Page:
After consulting with my shop, I decided the only option was to get it redone. This also meant another decision was being made for me--I would have to get a completely new paint job. Was this the universe telling me to trust my gut and go with my original instincts? Or is that reading too much into it? Anyway, I hoped the powdercoater would give me a break the second time around, since he had initially told me it would work.

I pushed through my Midwestern timidity, mustered up some Brooklyn assertiveness and got him to agree to do it again at a discount, though not without first enduring a bit of attitude. This time, however, the frame had to be stripped first. He recommended taking it to the sandblaster with whom he often worked, whose shop was in NoHo, around the corner from Joe's Pub and nearly across the street from Great Jones Cafe, this great Creole restaurant. (Not for vegetarians, but sinfully delicious if you're a carnivore.)

So, I slung the frame over my shoulder, hopped on my bike and commenced another trek through the city streets with the frame bouncing on my leg as I pedaled. The funniest part was the two feet of steerer tube on top of the fork sticking out the side of my bag. (The steerer tube had yet to be cut down, it was still absurdly long.) I was just waiting for a car to get too close to me and smash its mirror on it, of course blaming me, but I arrived unscathed.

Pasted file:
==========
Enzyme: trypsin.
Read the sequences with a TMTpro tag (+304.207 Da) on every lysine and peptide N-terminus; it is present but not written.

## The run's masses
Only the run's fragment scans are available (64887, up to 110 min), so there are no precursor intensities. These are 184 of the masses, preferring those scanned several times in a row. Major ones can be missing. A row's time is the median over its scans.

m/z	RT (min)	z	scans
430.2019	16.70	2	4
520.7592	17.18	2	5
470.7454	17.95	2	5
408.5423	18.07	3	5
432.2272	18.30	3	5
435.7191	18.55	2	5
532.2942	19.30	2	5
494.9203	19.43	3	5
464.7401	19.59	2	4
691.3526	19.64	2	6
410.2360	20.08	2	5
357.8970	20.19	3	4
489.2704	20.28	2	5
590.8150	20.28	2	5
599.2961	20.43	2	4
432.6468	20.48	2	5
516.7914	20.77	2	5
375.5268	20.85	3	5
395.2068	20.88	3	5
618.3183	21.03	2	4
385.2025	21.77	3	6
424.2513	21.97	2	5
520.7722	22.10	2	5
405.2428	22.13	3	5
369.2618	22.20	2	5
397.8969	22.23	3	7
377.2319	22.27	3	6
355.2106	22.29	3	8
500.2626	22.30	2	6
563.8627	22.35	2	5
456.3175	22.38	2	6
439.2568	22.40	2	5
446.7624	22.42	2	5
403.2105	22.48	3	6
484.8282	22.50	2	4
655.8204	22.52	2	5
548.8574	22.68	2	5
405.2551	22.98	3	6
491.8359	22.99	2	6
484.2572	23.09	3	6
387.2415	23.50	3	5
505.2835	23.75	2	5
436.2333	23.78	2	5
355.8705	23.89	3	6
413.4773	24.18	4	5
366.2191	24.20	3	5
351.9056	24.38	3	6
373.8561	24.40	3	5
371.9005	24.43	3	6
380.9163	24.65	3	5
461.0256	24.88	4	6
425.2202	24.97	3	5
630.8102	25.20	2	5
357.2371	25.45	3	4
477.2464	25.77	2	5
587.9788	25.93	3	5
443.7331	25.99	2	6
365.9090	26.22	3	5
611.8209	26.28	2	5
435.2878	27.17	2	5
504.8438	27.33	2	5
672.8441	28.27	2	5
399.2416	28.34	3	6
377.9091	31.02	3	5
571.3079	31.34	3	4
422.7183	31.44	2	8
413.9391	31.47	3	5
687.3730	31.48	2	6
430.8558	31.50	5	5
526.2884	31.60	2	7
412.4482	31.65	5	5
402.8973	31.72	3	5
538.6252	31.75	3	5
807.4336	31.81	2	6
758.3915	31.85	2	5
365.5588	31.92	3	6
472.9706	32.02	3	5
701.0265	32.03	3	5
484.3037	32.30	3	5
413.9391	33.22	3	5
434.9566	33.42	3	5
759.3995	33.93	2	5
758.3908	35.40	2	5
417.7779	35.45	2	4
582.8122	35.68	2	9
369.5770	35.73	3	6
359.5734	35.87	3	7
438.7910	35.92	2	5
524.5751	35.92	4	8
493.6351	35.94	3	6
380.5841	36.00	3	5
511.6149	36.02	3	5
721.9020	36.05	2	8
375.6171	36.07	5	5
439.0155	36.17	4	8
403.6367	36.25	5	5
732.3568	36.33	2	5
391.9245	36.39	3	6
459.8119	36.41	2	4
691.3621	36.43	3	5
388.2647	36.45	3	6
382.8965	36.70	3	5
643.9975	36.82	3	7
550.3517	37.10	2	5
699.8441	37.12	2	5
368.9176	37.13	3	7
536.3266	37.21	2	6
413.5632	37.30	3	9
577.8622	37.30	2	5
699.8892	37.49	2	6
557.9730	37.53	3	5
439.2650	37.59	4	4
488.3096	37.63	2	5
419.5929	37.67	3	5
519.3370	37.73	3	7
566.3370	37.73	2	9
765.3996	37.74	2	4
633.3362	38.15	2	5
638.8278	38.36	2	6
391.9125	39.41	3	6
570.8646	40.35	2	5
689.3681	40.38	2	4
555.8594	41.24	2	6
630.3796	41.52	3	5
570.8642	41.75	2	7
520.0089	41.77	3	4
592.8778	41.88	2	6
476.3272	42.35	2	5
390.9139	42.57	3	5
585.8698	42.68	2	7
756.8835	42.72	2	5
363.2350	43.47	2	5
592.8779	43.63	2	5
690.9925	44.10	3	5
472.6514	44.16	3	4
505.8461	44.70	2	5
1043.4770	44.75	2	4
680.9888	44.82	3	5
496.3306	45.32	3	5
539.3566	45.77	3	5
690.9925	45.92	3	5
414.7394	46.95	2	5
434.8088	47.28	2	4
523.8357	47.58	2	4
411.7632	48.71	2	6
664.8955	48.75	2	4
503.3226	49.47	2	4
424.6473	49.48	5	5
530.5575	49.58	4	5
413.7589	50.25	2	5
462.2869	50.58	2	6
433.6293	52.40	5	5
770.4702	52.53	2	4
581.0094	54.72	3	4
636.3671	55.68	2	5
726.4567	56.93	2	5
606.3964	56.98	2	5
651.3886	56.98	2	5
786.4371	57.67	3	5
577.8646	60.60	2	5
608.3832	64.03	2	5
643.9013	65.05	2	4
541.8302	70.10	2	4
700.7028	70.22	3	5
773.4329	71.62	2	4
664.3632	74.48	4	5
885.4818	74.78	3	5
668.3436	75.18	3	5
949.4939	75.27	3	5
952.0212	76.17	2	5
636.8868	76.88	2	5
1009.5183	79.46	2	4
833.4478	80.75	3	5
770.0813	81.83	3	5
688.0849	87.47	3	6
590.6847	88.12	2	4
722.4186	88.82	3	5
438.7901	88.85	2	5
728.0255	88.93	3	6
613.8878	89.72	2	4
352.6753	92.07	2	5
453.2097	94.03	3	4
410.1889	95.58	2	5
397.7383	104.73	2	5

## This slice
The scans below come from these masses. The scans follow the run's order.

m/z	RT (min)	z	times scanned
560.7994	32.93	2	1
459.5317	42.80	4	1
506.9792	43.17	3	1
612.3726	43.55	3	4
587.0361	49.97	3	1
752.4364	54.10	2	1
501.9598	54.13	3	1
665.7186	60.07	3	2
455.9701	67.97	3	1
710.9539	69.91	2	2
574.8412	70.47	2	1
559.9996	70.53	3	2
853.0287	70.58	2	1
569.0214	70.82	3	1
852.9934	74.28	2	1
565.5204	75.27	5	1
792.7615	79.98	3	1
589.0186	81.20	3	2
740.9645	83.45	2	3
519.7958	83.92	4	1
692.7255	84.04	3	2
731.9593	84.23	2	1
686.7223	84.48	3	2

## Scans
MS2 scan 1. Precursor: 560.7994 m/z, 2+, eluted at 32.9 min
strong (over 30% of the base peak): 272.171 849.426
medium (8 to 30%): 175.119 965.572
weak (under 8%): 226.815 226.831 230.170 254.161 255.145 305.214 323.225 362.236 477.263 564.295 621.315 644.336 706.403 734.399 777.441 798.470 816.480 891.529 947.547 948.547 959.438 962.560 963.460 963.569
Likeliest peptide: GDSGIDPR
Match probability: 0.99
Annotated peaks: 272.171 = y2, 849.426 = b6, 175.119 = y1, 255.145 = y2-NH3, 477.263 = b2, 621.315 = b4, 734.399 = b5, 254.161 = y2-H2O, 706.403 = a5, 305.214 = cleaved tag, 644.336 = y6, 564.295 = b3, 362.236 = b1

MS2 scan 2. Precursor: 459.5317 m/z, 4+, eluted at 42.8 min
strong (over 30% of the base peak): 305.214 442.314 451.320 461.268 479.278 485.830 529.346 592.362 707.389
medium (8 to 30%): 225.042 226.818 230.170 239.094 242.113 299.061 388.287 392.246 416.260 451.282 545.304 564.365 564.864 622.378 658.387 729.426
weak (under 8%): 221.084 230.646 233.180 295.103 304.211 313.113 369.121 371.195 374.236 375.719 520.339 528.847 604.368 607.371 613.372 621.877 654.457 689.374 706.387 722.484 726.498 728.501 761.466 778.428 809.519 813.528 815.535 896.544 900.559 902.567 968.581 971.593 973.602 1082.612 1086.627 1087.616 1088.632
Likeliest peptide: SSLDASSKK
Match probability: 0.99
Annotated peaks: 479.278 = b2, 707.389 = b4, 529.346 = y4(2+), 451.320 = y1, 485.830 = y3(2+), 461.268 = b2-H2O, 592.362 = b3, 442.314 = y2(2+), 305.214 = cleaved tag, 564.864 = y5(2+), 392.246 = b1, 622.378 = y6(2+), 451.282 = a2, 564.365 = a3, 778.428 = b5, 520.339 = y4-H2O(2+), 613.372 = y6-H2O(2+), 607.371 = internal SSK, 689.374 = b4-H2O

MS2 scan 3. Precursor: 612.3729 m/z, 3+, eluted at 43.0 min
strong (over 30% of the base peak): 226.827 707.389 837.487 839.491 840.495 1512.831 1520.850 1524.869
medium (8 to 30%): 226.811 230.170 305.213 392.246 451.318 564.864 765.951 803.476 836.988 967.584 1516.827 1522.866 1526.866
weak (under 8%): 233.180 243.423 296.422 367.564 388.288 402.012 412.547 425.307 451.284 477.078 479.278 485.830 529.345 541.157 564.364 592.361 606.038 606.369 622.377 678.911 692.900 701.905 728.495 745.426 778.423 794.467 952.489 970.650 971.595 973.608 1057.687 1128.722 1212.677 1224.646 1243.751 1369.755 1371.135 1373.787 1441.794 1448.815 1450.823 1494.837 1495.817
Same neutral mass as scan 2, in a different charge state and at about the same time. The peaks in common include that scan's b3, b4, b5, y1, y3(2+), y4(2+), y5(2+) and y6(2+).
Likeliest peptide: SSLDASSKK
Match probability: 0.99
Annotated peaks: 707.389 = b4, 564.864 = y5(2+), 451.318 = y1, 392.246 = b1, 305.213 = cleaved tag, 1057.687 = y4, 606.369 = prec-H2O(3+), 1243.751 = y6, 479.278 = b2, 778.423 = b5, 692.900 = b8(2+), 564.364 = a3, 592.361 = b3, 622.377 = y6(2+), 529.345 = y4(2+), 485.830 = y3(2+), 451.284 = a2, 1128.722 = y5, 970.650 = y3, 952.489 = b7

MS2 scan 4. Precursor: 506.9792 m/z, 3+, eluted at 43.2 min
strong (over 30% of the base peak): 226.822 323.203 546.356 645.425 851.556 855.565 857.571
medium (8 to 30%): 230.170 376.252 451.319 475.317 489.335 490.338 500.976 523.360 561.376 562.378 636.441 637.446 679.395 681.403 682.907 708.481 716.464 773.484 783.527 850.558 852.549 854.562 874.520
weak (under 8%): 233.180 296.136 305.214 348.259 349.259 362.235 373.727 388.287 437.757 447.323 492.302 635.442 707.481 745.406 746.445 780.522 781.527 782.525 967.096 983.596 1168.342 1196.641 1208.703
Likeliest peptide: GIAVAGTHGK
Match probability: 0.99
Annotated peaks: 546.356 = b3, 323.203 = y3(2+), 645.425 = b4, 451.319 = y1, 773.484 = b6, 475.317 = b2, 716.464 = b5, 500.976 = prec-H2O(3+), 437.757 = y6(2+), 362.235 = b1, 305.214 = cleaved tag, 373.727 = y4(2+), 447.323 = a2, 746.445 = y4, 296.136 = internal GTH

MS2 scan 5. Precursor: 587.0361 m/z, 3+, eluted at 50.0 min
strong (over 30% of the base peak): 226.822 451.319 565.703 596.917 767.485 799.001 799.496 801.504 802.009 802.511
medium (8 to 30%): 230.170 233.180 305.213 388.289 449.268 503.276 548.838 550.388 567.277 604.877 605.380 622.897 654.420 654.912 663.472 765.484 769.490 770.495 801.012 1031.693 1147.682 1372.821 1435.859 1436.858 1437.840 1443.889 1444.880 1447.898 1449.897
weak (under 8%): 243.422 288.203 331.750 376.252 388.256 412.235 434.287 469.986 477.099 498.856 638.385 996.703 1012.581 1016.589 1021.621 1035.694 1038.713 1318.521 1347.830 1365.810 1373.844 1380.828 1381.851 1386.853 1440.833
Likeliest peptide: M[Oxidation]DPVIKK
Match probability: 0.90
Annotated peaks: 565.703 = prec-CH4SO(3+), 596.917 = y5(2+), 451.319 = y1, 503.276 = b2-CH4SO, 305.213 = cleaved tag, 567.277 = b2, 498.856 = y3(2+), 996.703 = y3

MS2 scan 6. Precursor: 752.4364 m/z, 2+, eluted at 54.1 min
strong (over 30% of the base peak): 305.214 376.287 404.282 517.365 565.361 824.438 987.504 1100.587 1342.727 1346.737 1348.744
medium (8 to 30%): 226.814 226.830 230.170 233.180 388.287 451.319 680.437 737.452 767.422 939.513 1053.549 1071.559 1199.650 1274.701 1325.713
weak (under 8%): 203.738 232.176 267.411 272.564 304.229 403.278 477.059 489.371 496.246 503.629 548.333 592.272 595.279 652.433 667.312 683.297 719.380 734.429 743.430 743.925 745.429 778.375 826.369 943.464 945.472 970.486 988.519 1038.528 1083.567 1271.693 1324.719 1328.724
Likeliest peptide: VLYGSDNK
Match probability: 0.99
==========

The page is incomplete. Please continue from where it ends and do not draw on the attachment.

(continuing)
The sandblaster was this old gentleman named Leon--a real salty New Yorker, the kind of man who you could see definitely had some stories to tell.

I dropped it off on Thursday, May 13, and his assistant said it would be done that afternoon.
I think I had rehearsal or something that wouldn't have allowed me to pick it up that night, so I didn't think much when I didn't get a call from them. By Saturday afternoon, I was starting to wonder and by Tuesday, I started calling the shop. No answer. Called Wednesday several times. No answer. No answering machine. No website or email address. I rode by Thursday morning and there was a padlock on the door and a sign saying "Closed due to family emergency." Geez, what happened? I started to call this Snag # 553 and joked to my friends, "Leon was really up there in years, I hope he didn't die!"


See here.

He had died that past Friday, the day after I dropped off my bike. I got a call the next afternoon from his son, telling me his father had passed away, they were closing the business and could I please come get my bike frame? ..."Oh my goodness, I'm so sorry for your loss I'll be there right away."

Leon sounded like a pretty great guy. He was in the army in WWII as a radio and cryptography technician. He bought the sandblasting business the year before my mom was born in Staten Island. New York was a pretty different place back then. The obituary says the shop was the last industrial business left on Great Jones today, and now it's gone, too. Now this bike is a little part of another lost legacy.